There are many routes up Scafell Pike but the Corridor Route from Seathwaite is the best. Covering 15 kilometres and rising 1,000 metres over about 6 hours; it’s a rugged exploration of the fells.
Reaching almost 1,000 metres, Scafell Pike is the highest mountain in England and the heart of the most rugged scenery in the Lake District.
Standing on the summit of massive boulders, craggy flanks cut by giant ravines point towards other towering mountains. On a clear day, the view from the top is breathtaking. On a not-so-clear day, it is an excursion to an otherworldly place; a high, wild and rocky escape.
There are many routes to walk Scafell Pike. Most hikers start at Wasdale Head, where a swift hike can have you back in the car in three hours. Others leave the crowds behind and ascend from remote Eskdale.
But, in our opinion, the best way up Scafell Pike is via the Corridor Route from Seathwaite. A long hike through the best of the area, it’s one of our favourite hikes in the Lake District. From grassy farmland to mist-shrouded ravines; expansive mountain vistas to remote reflective tarns, the views on the Scafell Pike Corridor Route change regularly until culminating in a boulder hopping scramble to the top.
This guide includes detailed instructions, useful information and the best places to enjoy a well-earned pint after hiking Scafell Pike.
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IN THIS GUIDE
HIKING SCAFELL PIKE, LAKE DISTRICT
A rugged diverse route up England’s highest mountain
14.8-kilometre round trip
6 hours 30 minutes
980 metres (+/-)
Late-May to mid-July
Medium to challenging – nothing technically difficult but a long ascent
WHAT IS THE CORRIDOR ROUTE TO SCAFELL PIKE LIKE?
Setting off on the Corridor Route along the River Derwent, a gradual climb takes you from farmland to an amphitheatre of rocky crags. Further up, rows of high mountains overlook the rocky trail that contours wrinkled gullies harbouring small waterfalls.
Closer to Scafell Pike, a rollercoaster of crags undulates over the massif’s twisted flanks, directly beneath the summit.
Towards the end of the walk, boulders mark the start of the easy scramble to the summit of Scafell Pike, where the Corridor Route meets the trail from Wasdale Head. The long descent skirts misty ghylls and scenic crags and passes the very scenic Sprinkling Tarn – one of our favourite places to swim in the Lake District.
WHY IS THE CORRIDOR ROUTE THE BEST WAY UP SCAFELL PIKE?
The Scafell Pike Corridor Route takes advantage of an interconnected series of mountain shelves which steadily gain height. This creates a natural trail requiring consistent, but achievable effort, rather than a steep slog like the popular Wasdale Head route.
The trail takes up an excellent position beneath the summit surrounded by some of the best views in the Lake District. With towering crags and deep ghylls, stunning views and hidden tarns, it’s the perfect path for appreciating the diversity of the area.
We’ve walked a lot in the area, and this is easily one of our favourite walks in the Lake District.
HOW TO GET TO THE TRAILHEAD
The Corridor Route to Scafell Pike begins at Seathwaite; a small farm with a campsite, located 8 miles (12 kilometres) south of Keswick and 25 miles (40 kilometres) from Ambleside.
SEATHWAITE BY CAR / WHERE TO PARK
Seathwaite is a 25-minute drive from Keswick or a 55-minute drive from Ambleside. Parking is by the side of the road as you approach the farm. In summer, on weekends or during school holidays parking will get busy quickly. So, the earlier you arrive, the closer you’ll park to the beginning of the walk. If you arrive after 10 am it’s possible you’ll be adding an extra kilometre.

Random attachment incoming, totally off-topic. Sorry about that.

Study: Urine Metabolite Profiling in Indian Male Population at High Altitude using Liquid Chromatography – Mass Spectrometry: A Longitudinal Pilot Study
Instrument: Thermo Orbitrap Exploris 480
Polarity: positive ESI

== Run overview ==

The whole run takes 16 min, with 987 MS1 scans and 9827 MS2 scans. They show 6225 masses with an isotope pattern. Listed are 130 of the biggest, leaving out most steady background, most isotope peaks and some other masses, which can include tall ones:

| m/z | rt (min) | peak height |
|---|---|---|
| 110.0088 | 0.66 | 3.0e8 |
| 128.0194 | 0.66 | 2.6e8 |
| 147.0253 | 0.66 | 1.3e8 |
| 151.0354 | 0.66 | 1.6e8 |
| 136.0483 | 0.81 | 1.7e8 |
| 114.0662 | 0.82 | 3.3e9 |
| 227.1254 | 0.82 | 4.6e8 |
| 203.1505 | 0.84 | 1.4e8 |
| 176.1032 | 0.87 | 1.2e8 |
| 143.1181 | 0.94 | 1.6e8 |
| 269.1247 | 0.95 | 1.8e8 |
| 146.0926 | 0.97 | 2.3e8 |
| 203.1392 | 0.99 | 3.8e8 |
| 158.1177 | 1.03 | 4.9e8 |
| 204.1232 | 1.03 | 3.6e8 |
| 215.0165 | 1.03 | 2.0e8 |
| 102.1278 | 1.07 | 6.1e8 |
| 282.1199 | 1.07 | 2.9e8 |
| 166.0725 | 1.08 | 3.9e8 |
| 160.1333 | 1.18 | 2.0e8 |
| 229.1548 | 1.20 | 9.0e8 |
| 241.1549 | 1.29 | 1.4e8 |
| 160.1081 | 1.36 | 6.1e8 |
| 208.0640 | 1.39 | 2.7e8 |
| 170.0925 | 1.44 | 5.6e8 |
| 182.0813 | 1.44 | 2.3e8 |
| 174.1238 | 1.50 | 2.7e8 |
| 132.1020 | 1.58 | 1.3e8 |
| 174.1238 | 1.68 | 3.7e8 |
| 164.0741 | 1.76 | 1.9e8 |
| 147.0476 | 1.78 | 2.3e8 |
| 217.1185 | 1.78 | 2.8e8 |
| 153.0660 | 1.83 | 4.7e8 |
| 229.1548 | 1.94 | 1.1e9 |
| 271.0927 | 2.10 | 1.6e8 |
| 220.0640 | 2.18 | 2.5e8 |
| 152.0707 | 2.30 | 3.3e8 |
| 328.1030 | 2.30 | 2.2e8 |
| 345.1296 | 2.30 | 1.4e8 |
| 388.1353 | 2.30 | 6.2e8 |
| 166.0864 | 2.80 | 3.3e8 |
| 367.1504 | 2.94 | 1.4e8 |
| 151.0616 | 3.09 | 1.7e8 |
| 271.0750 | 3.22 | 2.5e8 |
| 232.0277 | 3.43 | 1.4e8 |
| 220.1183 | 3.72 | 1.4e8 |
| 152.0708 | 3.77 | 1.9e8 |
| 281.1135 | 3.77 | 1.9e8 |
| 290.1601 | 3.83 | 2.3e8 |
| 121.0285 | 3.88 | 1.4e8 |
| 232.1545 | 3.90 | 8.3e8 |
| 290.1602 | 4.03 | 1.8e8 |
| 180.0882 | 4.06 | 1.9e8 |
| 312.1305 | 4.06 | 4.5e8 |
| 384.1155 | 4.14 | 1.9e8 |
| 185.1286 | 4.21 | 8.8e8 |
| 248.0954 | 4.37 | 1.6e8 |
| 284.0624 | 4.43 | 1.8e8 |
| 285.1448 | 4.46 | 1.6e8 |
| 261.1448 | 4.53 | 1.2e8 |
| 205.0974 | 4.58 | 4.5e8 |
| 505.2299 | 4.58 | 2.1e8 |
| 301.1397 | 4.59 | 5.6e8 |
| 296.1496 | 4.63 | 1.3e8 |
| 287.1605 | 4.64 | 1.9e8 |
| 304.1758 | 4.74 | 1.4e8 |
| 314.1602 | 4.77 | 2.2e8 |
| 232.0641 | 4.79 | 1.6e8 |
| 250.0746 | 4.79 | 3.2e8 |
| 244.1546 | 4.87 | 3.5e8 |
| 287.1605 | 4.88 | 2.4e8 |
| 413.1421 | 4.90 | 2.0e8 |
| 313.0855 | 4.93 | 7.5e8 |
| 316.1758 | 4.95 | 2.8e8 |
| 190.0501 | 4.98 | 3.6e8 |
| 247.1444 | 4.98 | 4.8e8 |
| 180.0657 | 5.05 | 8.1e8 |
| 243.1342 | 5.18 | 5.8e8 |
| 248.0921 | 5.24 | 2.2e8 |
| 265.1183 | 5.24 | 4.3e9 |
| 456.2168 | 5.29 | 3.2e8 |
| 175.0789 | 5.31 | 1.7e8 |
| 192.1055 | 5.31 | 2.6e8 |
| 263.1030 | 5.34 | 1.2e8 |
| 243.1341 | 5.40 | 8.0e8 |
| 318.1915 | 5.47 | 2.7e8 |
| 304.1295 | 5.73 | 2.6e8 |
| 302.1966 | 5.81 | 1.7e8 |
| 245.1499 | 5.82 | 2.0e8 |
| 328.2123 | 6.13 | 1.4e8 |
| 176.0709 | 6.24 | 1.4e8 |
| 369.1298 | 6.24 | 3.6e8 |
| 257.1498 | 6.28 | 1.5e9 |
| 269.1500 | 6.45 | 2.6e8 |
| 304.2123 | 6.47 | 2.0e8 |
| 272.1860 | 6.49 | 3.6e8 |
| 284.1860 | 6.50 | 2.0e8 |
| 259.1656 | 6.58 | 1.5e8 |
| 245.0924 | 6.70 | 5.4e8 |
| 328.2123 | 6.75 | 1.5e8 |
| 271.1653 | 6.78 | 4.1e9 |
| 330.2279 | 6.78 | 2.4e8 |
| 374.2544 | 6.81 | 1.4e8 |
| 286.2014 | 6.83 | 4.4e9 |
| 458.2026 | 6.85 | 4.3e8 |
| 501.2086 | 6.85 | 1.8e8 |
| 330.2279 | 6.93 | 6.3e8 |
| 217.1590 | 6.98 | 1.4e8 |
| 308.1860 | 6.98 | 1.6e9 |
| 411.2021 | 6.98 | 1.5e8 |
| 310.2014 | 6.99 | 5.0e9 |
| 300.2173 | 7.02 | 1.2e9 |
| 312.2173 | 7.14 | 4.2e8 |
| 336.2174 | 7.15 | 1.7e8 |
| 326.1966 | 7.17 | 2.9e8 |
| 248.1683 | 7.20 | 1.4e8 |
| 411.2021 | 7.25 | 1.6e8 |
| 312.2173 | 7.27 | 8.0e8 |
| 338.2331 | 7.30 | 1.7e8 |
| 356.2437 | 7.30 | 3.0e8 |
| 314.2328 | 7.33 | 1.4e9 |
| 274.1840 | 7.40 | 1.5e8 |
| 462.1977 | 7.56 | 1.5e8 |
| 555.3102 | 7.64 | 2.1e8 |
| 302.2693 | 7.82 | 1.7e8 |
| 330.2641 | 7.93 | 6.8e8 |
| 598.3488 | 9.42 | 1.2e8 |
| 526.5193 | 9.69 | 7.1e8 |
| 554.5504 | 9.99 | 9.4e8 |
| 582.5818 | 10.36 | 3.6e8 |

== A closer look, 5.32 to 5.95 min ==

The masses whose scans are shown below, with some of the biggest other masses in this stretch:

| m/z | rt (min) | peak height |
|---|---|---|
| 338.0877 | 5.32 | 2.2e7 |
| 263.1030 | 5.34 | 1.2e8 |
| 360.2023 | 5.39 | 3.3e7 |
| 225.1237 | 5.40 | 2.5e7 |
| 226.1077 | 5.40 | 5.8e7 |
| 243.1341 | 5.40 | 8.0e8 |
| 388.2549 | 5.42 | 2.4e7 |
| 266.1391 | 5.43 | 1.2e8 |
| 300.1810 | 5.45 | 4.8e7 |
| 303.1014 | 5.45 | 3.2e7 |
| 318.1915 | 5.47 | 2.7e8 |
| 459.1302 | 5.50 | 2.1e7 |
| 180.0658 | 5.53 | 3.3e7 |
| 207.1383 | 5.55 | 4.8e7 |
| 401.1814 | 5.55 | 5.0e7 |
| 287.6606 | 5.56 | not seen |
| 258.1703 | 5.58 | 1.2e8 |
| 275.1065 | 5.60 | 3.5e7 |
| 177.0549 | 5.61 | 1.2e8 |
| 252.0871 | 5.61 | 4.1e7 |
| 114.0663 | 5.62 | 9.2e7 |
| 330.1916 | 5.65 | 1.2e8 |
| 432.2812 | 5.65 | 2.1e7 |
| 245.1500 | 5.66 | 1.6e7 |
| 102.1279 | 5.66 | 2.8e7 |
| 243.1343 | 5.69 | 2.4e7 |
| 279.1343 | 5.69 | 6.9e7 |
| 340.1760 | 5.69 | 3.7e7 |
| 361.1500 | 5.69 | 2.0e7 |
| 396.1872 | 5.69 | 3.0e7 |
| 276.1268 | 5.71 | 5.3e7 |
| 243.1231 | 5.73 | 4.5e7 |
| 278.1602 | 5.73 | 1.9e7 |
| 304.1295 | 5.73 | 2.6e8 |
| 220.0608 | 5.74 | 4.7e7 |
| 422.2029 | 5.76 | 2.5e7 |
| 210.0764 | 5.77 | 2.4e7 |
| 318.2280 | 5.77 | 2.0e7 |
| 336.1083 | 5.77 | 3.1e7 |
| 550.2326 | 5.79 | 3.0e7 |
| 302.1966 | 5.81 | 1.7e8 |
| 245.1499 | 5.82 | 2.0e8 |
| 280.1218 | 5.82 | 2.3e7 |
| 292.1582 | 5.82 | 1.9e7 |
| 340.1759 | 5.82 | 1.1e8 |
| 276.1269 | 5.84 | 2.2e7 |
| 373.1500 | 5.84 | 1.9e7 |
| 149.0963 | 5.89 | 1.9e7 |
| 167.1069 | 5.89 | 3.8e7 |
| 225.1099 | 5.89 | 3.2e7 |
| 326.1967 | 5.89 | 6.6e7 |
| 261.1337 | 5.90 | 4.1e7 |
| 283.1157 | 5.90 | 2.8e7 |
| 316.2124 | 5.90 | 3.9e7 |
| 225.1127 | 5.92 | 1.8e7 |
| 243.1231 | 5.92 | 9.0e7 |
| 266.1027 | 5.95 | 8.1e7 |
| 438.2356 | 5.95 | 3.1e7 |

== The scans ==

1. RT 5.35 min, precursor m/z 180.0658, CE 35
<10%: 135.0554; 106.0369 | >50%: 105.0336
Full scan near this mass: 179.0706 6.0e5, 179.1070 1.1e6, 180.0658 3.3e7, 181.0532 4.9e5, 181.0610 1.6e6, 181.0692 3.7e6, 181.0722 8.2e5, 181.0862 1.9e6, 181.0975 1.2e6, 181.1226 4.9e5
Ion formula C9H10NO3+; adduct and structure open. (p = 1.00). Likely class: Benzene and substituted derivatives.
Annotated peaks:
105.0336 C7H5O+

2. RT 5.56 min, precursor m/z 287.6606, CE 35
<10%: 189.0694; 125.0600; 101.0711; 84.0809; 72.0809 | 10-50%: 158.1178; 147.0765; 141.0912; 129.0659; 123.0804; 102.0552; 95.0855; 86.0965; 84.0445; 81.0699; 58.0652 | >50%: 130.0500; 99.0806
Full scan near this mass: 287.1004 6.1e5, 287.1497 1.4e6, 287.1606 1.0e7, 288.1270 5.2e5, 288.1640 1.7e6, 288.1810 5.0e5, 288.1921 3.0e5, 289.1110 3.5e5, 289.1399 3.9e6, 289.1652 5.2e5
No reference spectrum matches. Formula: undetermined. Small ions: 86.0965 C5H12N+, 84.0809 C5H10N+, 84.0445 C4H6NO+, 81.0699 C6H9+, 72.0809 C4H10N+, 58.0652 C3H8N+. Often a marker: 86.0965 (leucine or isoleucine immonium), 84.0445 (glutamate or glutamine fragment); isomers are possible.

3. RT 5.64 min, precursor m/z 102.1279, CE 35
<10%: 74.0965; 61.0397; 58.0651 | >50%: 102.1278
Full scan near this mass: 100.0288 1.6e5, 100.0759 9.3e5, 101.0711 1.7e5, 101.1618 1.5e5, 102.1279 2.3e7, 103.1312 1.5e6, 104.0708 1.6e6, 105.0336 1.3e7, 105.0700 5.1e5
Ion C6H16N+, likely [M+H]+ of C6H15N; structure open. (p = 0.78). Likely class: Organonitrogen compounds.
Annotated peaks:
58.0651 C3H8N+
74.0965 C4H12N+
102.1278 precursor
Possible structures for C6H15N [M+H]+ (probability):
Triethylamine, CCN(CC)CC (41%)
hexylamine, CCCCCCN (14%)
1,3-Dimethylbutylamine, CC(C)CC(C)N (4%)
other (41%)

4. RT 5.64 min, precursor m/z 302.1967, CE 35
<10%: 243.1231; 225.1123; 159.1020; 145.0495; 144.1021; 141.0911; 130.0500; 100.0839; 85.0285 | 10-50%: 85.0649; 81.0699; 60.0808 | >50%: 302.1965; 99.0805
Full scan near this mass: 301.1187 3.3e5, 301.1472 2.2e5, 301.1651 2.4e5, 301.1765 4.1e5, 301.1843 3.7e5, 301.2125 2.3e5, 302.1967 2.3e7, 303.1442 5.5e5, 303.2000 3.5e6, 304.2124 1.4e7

Make sure you leave enough room for passing cars and do not park in the turning circle by the farm.
SEATHWAITE BY BUS
Buses stop at Seatoller which is a 2-kilometre walk to the trailhead at Seathwaite. Therefore, to get to the Corridor Route via public transport, you will need to add an extra hour to the overall walk duration to get from Seatoller to Seathwaite and back again.
Fortunately, there are regular bus services if you are up for the extra walking. The 78 bus from Keswick runs to Seatoller roughly every hour.
In spring and summer, the 77 and 77A scenic bus operated by Stagecoach takes a circular route through Keswick, Seatoller and Buttermere and runs every 30 minutes.
INSTRUCTIONS FOR THE SCAFFELL PIKE WALK FROM SEATHWAITE (CORRIDOR ROUTE)
Start the hike on the road leading to Seathwaite Farm where you’ll either be able to park on the side of the road or walk in from Seatoller if you arrived on the bus.
ASCENDING THE SCAFELL PIKE SUMMIT
Walk through the farm at Seathwaite and out the other side. Head south keeping the stream on your right until you reach a stone bridge (1 on the map). Turn right, cross over the bridge and, ignoring the path that turns steeply left, go straight ahead.
The path slowly veers left and steadily rises before crossing over a stream and reaching Sty Head tarn. After passing the tarn and reaching a confluence of paths turn left (2 on the map). A few hundred metres further (before the path starts rising too steeply) turn right on the trail that heads under the crags of Great End. This is the beginning of the Corridor Route.
The route crosses ravines as it gradually climbs. Ignore any routes that head very steeply up to your left and you will finally arrive at Lingmell Col (4 on the map) where you will be greeted by the army of walkers coming up from Wasdale Head. Turn left at the col and ascend to Scafell Pike summit.
DESCENDING VIA ESK HAUSE & RUDDY GILL
Descend from the summit in a north-east direction following the cairns. The path drops down then climbs back up Broad Crag, then drops again, climbing back up Ill Crag before flattening. (At point 5 on the map there is an easy optional detour to the summit of Great End).